Team USA captain Brian Gionta played 15 seasons in the NHL.  He scored 289 goals, and assisted on 299 over 1,006 games.  Oh, and he won a Stanley Cup with the 2002-2003 New Jersey Devils.  In the summer of 2017, he signed a minor league contract with the AHL Rochester Americans—a practice only contract, so he could stay in shape and finish his hockey career in the Olympics.

So, tell me, what’s a better story; Gionta, the old Canadians, the attempt by former NHL player Jim Paek (born in South Korea) to make Korea a legitimate hockey country?  Or, is the better story to sit back and lament the “poor” play after six games of the tournament?  One story requires work; the other requires typing and donut eating from the press box.

I know I’m not the brightest, but I know that the Olympics are as much about storytelling as they are about the games.  Criticizing and scolding the NHL for staying home is not a story of these, the Olympic Winter Games.  The time to do that was over the fall and in December.  That time is over.  There is no need to write this narrative, save it for 2021 when the Beijing games draw near.

In ten days, the Olympic hockey tournament may not go down as the greatest of all-time, but it could be 1994 all over again if the scribes and broadcasters watching it would give it some time to breathe.

 

 

 

 

 

 

Is Football Too Hard To Digest?

February 4, 2018

by John Furgele (The 228)

The Super Bowl is the biggest sport event of the year, but is there an expiration date?  This year, there were 281 concussions in the NFL, yet the games go on, with packed stands, crazed fans and despite a recent downturn, high television ratings.

When the game ends, those at the various networks will break it down.  On Monday, all the big radio hosts—Jim Rome, Colin Cowherd, Dan Patrick, et al—will offer their insights and analysis as to why the Pats or Eagles won or lost.

Many of us love football.  Unlike the other sports, football is special.  There are fewer games for one, so each game means more than an NBA game, which is 1 of 82.  There is a ritual for each as well.  Most of the games are played on Sundays, a day where the majority of America is not working.  Even the most ardent Boston Celtic or New York Yankee fan has to struggle to watch games on Tuesdays and Wednesdays.  They have stuff to do.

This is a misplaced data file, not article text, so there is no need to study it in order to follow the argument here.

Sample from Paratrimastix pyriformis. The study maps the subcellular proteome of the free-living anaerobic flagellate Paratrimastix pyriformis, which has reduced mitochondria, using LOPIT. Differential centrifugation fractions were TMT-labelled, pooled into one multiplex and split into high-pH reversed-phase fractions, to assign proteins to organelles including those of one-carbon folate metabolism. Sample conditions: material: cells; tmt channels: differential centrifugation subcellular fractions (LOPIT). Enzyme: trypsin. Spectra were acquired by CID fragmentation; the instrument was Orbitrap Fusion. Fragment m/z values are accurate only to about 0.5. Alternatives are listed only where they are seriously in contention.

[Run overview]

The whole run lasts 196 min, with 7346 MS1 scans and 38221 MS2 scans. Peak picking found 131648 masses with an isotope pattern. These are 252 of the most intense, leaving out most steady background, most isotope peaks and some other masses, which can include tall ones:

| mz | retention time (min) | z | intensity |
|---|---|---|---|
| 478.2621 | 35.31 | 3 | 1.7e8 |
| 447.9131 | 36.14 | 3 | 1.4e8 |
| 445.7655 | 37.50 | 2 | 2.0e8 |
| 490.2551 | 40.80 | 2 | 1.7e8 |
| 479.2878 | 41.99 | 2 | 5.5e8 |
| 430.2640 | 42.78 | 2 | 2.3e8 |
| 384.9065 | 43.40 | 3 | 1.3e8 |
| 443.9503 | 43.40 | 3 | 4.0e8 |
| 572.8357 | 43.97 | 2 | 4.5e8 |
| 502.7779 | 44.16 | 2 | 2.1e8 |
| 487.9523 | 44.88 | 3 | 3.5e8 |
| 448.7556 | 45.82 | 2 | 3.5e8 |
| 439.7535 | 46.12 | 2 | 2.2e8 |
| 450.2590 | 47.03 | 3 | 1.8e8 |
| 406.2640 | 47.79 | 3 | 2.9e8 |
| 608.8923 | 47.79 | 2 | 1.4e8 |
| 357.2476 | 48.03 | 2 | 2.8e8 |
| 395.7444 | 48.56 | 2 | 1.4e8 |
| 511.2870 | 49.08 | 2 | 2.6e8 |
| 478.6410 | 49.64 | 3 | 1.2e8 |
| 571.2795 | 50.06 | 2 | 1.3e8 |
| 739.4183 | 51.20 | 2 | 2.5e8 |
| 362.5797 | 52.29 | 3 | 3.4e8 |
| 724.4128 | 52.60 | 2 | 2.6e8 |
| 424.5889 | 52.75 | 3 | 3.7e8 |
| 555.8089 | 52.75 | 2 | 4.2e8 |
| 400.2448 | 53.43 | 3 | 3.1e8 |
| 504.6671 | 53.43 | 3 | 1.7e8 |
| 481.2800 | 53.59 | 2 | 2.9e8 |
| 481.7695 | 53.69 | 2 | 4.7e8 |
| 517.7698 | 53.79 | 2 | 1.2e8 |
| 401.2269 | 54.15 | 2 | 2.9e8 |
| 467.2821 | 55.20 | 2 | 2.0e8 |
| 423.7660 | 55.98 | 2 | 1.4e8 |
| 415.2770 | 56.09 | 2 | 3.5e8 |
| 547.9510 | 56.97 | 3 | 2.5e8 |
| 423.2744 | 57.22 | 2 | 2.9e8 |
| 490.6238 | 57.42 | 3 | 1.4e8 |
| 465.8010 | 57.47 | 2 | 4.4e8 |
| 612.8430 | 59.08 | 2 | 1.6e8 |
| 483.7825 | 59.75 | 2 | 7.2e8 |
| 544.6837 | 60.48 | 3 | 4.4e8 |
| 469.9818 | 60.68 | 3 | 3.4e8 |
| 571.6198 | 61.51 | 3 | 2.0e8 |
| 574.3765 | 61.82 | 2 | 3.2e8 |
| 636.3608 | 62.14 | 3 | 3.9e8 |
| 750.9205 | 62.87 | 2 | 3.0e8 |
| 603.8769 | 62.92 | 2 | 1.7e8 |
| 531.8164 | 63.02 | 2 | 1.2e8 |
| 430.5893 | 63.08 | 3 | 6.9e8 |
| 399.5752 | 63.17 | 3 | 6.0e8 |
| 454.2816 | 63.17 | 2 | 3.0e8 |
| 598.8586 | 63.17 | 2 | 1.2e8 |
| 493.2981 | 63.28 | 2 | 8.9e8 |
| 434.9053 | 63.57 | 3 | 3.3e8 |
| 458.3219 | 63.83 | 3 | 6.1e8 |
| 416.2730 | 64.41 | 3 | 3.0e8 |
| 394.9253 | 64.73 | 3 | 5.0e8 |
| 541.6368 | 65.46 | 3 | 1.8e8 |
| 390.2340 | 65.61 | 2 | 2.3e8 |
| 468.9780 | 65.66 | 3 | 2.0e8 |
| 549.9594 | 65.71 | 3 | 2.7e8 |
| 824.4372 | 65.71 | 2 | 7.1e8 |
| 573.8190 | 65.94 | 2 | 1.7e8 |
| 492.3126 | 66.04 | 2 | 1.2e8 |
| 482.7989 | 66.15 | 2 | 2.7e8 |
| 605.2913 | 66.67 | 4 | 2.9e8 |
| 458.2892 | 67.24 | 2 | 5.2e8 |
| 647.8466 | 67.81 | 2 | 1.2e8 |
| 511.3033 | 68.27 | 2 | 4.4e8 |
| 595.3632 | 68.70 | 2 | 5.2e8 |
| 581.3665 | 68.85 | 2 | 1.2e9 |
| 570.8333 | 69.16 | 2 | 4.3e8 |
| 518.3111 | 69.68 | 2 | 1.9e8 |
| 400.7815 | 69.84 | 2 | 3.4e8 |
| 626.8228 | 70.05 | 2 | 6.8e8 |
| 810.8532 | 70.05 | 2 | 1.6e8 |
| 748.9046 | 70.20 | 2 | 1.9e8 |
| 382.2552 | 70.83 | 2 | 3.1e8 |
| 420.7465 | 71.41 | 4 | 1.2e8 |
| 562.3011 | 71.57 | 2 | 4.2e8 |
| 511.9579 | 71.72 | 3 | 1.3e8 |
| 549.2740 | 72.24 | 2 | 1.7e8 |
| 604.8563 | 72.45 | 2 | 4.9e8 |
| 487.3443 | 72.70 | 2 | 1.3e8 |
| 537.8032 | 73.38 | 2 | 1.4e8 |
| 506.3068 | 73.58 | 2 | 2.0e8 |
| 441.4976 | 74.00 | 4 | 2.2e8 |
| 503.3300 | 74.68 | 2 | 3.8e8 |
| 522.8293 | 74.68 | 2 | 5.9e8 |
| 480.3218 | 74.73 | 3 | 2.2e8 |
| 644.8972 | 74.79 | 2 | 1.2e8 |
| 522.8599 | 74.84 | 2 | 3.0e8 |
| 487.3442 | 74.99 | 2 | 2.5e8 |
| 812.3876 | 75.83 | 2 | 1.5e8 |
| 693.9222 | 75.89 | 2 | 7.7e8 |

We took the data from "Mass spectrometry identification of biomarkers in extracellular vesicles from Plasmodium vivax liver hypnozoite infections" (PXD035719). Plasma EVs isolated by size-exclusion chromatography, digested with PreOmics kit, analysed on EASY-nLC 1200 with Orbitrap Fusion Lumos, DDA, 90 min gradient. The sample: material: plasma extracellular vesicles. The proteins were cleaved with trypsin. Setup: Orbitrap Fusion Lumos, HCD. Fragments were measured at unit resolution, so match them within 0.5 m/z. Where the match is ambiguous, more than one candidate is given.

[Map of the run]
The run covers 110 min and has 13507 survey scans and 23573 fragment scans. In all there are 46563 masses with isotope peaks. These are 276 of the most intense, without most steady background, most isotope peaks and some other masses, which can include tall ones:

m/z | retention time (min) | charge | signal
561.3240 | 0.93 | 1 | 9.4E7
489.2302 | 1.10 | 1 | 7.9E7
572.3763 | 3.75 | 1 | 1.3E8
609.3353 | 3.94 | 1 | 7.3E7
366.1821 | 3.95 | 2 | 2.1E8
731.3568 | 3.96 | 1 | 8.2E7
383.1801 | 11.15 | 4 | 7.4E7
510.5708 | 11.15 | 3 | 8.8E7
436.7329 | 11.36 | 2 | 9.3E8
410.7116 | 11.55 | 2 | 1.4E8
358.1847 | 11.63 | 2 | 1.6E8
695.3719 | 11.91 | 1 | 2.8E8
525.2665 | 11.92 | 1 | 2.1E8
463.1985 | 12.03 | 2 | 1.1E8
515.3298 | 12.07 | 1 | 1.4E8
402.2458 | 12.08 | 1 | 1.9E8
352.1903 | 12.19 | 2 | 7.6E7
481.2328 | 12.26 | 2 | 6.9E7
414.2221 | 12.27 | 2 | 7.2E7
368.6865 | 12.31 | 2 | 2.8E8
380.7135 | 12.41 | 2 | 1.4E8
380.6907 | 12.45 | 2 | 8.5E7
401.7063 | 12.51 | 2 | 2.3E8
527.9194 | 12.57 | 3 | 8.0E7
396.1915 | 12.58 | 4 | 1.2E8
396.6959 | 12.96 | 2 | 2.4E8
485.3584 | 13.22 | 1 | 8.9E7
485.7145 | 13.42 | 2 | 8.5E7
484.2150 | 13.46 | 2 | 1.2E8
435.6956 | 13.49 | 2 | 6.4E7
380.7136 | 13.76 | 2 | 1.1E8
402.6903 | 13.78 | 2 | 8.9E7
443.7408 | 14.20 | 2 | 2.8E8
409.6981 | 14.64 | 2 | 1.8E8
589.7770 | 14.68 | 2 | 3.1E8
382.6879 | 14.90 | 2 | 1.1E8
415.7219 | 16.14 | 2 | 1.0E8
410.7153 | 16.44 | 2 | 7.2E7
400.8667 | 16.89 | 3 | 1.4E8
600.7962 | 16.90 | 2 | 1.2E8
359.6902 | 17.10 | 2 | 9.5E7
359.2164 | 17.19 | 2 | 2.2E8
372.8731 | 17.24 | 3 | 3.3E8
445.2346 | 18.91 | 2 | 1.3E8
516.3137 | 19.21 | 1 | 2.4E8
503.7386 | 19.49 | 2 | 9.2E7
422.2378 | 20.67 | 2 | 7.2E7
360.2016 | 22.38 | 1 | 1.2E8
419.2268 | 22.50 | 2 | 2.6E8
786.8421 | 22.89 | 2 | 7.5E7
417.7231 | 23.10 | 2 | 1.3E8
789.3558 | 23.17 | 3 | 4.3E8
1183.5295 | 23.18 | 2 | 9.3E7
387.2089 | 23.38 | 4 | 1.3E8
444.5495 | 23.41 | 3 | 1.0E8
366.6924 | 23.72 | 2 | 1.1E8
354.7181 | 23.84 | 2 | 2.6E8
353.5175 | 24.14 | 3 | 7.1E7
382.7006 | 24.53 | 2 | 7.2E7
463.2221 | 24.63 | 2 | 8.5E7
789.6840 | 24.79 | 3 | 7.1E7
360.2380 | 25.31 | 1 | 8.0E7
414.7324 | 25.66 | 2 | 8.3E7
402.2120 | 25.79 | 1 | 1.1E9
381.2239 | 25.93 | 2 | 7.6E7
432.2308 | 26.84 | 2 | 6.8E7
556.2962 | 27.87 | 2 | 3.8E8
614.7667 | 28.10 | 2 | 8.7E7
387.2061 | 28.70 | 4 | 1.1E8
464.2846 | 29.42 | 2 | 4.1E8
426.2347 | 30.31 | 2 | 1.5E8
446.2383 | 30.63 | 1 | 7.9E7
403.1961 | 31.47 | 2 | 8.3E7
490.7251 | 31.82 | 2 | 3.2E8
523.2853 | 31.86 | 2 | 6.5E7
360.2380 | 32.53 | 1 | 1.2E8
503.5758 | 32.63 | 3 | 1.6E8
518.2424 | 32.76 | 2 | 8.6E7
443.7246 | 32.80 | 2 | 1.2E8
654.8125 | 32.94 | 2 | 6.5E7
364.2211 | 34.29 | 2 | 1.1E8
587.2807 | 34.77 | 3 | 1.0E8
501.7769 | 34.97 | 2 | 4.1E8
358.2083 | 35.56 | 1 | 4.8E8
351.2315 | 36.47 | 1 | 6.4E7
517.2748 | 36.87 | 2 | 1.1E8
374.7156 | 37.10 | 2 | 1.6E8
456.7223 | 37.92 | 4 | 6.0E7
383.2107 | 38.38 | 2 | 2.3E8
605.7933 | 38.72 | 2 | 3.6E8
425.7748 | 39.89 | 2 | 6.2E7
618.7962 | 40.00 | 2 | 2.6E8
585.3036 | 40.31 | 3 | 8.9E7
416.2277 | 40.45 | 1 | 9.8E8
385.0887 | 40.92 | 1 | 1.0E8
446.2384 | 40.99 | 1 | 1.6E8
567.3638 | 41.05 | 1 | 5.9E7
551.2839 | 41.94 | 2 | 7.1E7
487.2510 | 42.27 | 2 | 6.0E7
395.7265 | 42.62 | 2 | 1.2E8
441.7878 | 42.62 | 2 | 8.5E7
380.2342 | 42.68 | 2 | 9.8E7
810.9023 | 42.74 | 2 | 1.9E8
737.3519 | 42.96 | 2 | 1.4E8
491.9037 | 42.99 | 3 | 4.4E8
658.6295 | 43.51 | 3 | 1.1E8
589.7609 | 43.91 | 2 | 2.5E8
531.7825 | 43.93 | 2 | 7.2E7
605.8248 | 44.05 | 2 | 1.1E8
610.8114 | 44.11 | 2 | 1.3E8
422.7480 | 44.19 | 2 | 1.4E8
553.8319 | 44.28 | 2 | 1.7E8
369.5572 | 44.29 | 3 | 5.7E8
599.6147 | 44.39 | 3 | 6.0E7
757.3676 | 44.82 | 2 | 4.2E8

When I was younger, I would often close my eyes and imagine being a professional athlete.  When I swing (and yes, I still do) my Wiffle Ball bat in the living room, I pretend I’m connecting and driving a ball over the wall or into the gap.  When I run my three miles and kick hard in the last 300 meters, I am visualizing that gold medal that waits at the end.

Football is the one sport that I don’t ever pretend or visualize myself doing.  Why?  Because the sport is too violent and the hits are just too hard.  Going deep to beat the Yankees with my Wiffle Ball bat—yes—but catching a pass over the middle?  No.

When you think about football, it scares most of us.  On every play, there is hitting.  When you see a running back run up the middle, he gets hit by 6, 7, 8 or even 9 guys each time.  The rules protect the quarterback as much as they can; yet, he still gets pummeled, crushed and concussed during games.

Is anybody feeling guilt about watching football games at all?  A lot?  A little?  A smidge?  Or, do we overlook it because it is so entertaining and exciting even when it’s not?

When Junior Seau killed himself and the autopsy showed stages of CTE, did we question our love of the sport?  Or, do we see an 82 year-old Jerry Kramer speak with clarity and say, “see, he played football for 11 years and he’s fine?”

Where do you stand?  Do you love football as much as you used to, or are you concerned about the game?  It’s like smoking; people know it’s bad for you, but many still do it.  The same for drinking and the same for eating steak every day.  Is football like smoking for some, so bad that you are quitting it, or are you the person that despite its warnings will still indulge?

There are a lot of positive aspects to football.  It really is the ultimate team game; it takes 53 players to win a Super Bowl, but many who watch, would not let their sons play this game.  That is the conundrum of conundrums—you love the games, but you don’t want your kid to play this game.

We saw Rob Gronkowski get his bell rung in the AFC Championship Game.  If we see something similar in the Super Bowl, will that appall some so much that they will quit watching?  Will the ratings keep going down?

On a day where there is a lot of food, here is some food for thought.